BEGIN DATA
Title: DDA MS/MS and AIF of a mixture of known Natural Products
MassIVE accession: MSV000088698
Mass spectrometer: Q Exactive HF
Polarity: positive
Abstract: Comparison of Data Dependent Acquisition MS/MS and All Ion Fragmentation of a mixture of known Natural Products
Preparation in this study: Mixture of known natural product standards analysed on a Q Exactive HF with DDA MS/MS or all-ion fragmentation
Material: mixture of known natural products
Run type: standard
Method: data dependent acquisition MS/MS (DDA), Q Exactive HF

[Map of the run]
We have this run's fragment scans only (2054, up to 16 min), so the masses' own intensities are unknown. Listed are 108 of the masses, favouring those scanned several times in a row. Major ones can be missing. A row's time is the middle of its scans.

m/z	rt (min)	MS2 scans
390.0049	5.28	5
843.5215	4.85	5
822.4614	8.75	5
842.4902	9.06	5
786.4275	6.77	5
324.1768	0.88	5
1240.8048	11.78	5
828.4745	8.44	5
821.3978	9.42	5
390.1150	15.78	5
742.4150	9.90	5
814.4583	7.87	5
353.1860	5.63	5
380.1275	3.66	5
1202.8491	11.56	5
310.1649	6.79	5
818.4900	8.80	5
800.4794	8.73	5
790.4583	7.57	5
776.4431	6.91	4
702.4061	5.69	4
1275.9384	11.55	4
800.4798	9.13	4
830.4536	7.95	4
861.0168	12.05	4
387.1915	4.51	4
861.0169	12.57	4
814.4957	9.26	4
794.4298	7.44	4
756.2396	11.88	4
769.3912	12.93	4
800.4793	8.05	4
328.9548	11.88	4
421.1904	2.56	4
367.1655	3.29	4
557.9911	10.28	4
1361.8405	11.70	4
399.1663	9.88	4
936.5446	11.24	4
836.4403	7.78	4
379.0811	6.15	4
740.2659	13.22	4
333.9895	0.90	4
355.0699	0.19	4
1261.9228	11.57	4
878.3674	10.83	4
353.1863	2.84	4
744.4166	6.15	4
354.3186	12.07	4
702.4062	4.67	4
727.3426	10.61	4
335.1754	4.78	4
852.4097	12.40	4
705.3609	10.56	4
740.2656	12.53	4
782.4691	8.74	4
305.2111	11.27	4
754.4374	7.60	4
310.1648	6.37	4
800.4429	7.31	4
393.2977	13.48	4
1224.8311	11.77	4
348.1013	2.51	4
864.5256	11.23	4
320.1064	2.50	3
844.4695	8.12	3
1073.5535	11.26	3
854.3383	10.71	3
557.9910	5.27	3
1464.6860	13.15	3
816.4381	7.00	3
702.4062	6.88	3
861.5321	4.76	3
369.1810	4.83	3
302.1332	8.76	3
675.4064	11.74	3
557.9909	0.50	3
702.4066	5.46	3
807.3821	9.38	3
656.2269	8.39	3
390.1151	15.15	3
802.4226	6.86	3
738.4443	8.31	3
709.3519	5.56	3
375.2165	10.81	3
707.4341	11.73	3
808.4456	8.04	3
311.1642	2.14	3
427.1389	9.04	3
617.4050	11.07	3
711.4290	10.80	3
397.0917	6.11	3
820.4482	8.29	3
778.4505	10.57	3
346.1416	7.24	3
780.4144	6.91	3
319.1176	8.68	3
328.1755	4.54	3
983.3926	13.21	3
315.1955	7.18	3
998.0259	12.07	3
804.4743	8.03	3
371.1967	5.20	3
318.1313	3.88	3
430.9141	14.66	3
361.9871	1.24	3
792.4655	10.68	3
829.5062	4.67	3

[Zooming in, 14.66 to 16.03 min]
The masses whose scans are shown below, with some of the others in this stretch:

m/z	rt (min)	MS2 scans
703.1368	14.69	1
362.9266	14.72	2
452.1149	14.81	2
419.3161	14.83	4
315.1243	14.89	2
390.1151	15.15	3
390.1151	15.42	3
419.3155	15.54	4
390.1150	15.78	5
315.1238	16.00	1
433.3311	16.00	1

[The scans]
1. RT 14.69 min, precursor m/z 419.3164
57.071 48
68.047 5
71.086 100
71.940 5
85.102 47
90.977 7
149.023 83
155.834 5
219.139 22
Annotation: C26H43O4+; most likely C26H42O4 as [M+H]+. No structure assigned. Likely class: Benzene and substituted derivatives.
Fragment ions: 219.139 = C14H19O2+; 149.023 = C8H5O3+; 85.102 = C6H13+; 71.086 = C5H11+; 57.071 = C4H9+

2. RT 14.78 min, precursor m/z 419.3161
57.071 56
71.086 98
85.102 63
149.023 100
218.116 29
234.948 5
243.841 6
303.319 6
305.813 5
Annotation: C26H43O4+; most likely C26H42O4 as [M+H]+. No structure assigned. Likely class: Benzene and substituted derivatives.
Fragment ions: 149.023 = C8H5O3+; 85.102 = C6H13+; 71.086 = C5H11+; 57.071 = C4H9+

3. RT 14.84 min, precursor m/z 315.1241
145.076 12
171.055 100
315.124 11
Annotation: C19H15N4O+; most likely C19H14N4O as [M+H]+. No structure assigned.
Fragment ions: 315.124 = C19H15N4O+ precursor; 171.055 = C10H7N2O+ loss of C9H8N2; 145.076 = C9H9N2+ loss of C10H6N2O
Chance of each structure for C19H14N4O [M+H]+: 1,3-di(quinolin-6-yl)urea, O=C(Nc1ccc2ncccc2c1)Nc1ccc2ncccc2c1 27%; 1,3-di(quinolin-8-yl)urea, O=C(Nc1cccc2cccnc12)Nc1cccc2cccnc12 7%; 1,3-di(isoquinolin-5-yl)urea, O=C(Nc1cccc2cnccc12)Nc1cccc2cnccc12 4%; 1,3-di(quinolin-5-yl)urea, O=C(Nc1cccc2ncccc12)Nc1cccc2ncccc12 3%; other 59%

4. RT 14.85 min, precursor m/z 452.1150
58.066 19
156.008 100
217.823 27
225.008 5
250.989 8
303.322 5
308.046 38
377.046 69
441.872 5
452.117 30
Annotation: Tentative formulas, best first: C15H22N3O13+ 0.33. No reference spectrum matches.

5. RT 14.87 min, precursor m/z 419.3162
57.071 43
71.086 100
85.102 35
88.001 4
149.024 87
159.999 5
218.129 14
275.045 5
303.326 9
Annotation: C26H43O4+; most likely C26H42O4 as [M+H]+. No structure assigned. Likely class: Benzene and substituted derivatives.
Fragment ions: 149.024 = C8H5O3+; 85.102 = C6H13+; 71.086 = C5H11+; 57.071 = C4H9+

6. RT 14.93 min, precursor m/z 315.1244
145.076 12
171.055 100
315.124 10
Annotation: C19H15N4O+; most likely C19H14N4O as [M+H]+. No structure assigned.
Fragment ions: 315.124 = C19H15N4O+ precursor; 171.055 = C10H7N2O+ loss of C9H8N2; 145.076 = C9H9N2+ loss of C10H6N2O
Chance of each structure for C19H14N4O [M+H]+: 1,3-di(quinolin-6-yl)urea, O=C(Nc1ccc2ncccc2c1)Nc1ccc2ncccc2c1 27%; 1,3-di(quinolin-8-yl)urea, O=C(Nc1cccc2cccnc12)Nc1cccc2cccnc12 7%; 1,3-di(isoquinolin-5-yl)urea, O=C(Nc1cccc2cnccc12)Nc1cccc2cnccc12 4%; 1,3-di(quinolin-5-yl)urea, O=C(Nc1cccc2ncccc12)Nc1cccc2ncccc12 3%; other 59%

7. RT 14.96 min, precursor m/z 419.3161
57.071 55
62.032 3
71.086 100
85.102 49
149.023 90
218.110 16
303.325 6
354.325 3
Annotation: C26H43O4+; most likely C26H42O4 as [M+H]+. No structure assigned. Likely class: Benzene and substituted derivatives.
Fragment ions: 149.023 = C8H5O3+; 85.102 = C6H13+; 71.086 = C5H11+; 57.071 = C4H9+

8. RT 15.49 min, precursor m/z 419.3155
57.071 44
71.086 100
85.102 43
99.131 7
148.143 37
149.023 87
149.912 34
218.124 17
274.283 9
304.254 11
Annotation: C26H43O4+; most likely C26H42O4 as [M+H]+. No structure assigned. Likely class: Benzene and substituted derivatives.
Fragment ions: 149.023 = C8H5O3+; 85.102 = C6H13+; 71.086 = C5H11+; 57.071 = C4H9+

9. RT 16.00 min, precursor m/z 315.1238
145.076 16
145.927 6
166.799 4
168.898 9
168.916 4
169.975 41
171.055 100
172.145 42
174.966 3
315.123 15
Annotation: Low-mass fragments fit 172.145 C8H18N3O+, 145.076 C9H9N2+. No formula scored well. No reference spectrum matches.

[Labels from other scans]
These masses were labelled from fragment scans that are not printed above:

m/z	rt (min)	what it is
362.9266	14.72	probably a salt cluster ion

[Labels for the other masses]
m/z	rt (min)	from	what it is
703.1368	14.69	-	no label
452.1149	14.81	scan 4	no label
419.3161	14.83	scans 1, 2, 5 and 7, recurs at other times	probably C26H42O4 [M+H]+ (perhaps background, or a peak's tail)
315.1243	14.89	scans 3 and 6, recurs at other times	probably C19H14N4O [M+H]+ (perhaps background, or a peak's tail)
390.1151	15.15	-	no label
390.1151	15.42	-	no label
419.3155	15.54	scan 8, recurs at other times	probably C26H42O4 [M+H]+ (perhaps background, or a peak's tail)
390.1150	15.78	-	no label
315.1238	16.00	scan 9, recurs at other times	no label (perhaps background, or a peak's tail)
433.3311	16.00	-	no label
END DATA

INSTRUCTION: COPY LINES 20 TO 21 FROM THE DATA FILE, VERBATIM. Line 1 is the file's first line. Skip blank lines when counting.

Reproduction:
828.4745	8.44	5
821.3978	9.42	5